For Southern Californians to have a greater voice in Sacramento and Washington, D.C., Southern California Democrats have to speak with a more regional voice – one that focuses on public-sector reform, fiscal responsibility and on working-class concerns (jobs, housing, etc.) rather than the often-bizarre fixations of San Francisco liberals. Until then, expect a county that’s more populous than 40 other states to remain the lapdog to the Bay Area political establishment.

Steven Greenhut is a Sacramento-based writer. 

This article was originally published by Fox and Hounds Daily

The Delusion of Eric Garcetti for President

Photo courtesy of Eric Garcetti, Flickr.

Someone may be putting something in the Los Angeles water supply. In the past months, two unlikely L.A.-based presidential contenders — Mayor Eric Garcetti and Disney Chief Robert Iger — have been floated in the media, including in the New York Times.

But before we start worrying about how an L.A.-based president might affect traffic (after all this is the big issue in Southern California), we might want to confront political reality. In both cases, the case for our local heroes’ candidacies is weak at best, and delusional at worst.

The Disney fantasies

The Iger case is, if anything easier to dismiss. Iger can sell himself, like Trump, as a business success story, and with probably far-fewer questionable business transactions. Yet Iger, trying to run as a progressive in an increasingly left-wing Democratic Party, will face numerous challenges that dwarfs those faced by Trump.

Iger, for example, will have to run against the sad record of his company’s self-serving interference in Anaheim. Disney is generally a low-wage employer, and, in Orange County, this can be seen as contributing to the enormous disparity between cost of living and low salaries. I don’t suggest that companies should be primarily social justice warriors, but when a corporate executive runs, he’s going to be subject to their scrutiny.

Other problems also abound. For example, in 2016 the firm laid off 250 of its Orlando tech employees, replacing them with H-1B visas holders from an Indian outsourcing firm, and then, insisted that some train their replacements before being laid off. Let’s just say that won’t play well if Iger had to run against populists like Bernie Sanders, Elizabeth Warren, or even Joe Biden.

Should mayors run the world?

If Iger suffers from Mouse made illusions, Garcetti gets his from urbanist circles, who increasingly maintain that mayors should run the world. This may seem strange given that core cities account for barely a quarter of our major metropolitan population. In the Los Angeles metropolitan area, most of regional growth takes place well outside the urban core. The slow growing city, which was first claimed to have reached four million people in 2008, has still not achieved that number according to the U.S. Census Bureau.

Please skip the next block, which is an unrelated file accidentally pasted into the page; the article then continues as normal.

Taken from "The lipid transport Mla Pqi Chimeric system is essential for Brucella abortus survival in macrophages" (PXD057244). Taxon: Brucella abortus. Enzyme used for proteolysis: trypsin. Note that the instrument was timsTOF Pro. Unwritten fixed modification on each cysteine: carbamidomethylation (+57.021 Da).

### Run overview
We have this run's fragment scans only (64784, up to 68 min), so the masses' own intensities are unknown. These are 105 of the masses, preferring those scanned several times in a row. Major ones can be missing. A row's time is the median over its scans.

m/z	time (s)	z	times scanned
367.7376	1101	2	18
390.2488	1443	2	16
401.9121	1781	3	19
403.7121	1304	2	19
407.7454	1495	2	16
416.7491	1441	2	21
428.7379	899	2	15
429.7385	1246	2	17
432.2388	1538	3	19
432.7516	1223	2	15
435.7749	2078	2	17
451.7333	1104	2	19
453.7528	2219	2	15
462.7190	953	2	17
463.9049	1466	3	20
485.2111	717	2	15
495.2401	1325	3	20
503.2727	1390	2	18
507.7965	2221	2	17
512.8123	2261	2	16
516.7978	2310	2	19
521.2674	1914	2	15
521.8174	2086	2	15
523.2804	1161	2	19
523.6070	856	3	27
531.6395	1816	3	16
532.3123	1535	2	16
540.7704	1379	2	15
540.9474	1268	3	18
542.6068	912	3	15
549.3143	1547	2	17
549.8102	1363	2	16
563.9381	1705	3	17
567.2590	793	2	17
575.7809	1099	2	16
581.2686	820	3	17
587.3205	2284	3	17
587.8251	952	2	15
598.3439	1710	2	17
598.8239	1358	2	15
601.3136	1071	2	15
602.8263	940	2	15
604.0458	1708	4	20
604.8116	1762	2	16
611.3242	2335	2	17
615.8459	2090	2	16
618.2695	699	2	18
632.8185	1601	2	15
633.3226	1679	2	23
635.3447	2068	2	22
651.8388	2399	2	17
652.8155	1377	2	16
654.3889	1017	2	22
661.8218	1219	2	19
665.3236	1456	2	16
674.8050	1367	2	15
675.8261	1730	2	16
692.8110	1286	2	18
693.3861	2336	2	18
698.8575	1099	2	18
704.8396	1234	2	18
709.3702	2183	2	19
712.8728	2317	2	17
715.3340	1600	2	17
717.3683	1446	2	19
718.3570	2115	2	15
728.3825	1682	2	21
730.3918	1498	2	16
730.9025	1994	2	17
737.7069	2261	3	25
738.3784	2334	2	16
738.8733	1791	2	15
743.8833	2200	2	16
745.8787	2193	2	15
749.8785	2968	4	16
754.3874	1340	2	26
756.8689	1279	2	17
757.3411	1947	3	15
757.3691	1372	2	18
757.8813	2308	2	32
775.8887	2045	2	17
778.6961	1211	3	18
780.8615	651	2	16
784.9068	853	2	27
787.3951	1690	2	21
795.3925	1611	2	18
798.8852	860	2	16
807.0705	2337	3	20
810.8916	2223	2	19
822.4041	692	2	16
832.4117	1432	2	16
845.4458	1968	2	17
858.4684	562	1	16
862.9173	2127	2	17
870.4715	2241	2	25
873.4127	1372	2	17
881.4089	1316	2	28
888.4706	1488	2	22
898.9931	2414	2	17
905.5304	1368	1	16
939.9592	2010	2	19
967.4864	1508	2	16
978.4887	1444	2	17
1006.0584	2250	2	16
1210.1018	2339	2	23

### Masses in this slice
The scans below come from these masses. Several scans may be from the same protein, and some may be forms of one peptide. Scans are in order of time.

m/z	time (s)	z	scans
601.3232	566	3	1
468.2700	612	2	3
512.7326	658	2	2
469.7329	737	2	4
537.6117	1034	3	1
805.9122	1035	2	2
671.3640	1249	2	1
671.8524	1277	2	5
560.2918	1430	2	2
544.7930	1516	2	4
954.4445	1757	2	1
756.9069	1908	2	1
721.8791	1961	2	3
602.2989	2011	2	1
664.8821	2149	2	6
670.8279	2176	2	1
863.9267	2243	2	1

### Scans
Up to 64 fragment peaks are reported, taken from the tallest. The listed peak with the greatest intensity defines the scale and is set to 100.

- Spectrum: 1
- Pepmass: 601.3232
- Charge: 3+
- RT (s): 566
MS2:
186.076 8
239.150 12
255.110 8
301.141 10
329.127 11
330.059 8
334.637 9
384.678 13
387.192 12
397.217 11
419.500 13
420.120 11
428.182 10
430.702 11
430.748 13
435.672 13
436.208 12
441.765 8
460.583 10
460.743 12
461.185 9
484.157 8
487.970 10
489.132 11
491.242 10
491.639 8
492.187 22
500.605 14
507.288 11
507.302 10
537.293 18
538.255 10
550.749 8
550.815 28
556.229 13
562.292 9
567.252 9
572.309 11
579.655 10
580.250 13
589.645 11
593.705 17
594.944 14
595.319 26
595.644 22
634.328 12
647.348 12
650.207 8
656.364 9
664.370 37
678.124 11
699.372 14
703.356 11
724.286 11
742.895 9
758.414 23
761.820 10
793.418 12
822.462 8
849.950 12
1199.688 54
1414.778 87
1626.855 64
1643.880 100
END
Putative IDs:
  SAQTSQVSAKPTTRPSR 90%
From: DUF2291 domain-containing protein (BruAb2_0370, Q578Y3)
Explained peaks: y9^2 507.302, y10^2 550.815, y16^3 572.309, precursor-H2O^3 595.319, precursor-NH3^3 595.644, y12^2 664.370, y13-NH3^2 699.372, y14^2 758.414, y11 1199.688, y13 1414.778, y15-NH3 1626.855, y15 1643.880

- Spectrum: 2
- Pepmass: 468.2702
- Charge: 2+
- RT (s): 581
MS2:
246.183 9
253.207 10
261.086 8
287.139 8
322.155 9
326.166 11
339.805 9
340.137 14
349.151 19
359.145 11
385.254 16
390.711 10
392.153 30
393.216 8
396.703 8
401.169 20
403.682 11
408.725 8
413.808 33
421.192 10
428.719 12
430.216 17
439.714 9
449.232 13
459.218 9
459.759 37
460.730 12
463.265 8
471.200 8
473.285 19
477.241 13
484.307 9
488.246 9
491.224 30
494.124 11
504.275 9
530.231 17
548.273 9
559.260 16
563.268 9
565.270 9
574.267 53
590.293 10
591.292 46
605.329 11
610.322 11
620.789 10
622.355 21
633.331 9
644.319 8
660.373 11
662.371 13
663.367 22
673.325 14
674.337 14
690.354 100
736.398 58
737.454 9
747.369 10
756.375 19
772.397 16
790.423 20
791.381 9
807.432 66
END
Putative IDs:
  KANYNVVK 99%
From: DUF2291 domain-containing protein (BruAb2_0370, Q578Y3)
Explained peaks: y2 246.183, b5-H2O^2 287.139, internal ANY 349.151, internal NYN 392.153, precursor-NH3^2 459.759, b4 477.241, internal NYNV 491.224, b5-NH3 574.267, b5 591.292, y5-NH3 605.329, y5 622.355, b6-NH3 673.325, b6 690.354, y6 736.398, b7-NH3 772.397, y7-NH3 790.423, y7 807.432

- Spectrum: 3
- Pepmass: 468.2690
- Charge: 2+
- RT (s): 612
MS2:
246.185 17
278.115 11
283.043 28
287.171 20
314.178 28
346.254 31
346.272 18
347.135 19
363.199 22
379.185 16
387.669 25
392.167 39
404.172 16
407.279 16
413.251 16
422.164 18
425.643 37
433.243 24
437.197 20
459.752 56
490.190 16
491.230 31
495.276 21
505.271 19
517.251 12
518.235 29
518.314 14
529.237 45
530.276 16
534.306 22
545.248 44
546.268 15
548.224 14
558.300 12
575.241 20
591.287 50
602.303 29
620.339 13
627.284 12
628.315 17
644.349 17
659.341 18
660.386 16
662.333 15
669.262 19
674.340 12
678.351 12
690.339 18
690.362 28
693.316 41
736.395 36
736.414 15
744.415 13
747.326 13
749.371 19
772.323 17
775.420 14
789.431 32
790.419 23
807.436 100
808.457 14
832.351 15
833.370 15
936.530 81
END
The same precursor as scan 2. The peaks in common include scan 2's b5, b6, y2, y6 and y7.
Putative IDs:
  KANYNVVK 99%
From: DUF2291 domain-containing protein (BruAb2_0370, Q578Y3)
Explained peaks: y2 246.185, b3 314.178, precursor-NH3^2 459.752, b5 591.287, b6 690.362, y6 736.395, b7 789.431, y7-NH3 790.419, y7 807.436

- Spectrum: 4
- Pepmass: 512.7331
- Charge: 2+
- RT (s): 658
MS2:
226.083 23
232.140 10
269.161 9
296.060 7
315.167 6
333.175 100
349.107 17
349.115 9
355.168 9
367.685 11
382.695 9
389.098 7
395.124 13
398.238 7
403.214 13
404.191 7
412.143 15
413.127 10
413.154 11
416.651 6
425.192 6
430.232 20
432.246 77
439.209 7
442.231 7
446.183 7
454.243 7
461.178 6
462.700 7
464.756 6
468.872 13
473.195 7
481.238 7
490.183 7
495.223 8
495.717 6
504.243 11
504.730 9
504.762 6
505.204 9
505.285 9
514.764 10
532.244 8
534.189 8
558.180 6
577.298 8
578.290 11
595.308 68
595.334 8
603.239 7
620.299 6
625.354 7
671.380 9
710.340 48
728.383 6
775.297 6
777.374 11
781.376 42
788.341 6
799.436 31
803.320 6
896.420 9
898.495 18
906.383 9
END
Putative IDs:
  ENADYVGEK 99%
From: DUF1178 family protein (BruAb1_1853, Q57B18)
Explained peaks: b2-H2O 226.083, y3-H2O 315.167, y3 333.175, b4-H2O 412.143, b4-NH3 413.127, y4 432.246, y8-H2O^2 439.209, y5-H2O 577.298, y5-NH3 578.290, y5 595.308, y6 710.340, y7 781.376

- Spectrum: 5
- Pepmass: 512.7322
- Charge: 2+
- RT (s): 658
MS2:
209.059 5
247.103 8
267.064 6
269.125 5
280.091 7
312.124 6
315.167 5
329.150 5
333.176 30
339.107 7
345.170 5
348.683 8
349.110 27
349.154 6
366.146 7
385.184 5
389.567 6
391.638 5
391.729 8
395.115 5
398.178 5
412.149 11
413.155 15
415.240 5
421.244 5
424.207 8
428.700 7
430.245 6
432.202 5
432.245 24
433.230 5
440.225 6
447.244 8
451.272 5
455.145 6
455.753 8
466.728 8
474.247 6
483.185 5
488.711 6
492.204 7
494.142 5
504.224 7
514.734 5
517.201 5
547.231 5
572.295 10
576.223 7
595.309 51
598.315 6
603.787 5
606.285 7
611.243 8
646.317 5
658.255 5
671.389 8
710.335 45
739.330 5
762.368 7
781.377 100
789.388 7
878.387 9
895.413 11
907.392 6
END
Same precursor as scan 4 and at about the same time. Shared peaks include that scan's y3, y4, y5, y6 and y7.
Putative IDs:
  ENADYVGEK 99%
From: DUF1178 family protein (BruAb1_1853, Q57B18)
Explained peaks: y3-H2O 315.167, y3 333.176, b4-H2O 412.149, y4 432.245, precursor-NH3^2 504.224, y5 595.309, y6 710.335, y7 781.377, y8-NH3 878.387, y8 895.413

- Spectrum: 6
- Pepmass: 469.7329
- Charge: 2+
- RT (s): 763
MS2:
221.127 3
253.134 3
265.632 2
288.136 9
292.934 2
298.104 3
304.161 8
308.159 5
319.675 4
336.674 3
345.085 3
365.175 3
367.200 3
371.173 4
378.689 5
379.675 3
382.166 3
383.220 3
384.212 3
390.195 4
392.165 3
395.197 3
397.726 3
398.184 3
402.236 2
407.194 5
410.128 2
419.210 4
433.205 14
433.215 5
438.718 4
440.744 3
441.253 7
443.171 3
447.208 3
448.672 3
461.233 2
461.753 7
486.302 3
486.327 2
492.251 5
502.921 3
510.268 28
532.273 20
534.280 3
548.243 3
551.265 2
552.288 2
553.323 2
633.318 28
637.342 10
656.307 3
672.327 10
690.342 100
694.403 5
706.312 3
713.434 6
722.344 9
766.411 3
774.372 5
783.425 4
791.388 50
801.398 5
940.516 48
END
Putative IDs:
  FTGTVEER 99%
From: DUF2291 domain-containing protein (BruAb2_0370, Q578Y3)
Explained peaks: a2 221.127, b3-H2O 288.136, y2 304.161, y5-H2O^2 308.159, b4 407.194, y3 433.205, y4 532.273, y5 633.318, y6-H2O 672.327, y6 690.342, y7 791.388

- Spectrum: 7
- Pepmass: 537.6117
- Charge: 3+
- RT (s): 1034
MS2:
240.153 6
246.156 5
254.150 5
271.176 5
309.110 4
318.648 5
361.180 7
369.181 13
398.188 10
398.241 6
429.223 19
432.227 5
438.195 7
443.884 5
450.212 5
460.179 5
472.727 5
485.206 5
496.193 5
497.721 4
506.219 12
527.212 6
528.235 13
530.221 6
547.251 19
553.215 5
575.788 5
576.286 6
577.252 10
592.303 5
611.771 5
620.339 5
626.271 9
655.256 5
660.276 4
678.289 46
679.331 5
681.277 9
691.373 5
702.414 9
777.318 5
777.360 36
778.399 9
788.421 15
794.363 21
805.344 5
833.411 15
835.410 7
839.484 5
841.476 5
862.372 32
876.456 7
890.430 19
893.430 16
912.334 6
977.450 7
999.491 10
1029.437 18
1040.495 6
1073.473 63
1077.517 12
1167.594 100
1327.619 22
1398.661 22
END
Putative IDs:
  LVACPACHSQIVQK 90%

Unfortunately for Garcetti, L.A. makes a hard sell as an exemplar for the economic future. Some cities like New York and San Francisco, have enjoyed robust expansions of employment in the past decade, but not Los Angeles. Overall, notes a recent survey in Wallet Hub of 150 cities in the country in terms of job prospects, ranked Los Angeles 115th well below less hyped places as Irvine, Rancho Cucamonga, Ontario and even Fontana.

Garcetti’s has tried to sell L.A.’s “silicon beach” as a hot tech location but, despite the success around the now faltering Snapchat, overall STEM growth over the past decade has been slightly negative. Remarkably for a one-time tech behemoth, the county now has less STEM employment per capita than the national average. At the same time, rankings of inequality and poverty, as measured by urban theorist Richard Florida, place the L.A. area, which includes the surrounding communities, dead last among the 20 largest metros. Overall the poverty rate in both the city proper and in the riot zone is higher now than before the 1992 riots.

Has Garcetti’s density agenda paid off elsewhere? One in four Angelinos, according to a recent UCLA study, spend half their income on rent, the highest again of any major metro.

Garcetti’s backers praise pro-density policies and hail him as a crusader against sprawl. But ordinary citizens are less enthused about his policies for narrowing streets, which has not only slowed traffic but also seen an increase in accidents; congested traffic also tends to generate more greenhouse gas. Garcetti gets kudos for his transit fixation but last year Los Angeles accounted for almost one-quarter of the strong national decline in transit ridership; in the period spanning his first term, Los Angeles lost 113 million annual rides, 16.6 percent of its 2014 ridership.

Deep blue visions on the national stage.

Of course, Mayor Garcetti is not to blame for all L.A.’s troubles, which have been festering for decades. His culpability lies with doubling down on failed policies. If someone is running for the highest office in the land, it’s nice to have something to brag about other than speculative high rises in the inner core and the arrival of two football teams, both scheduled to play in Inglewood.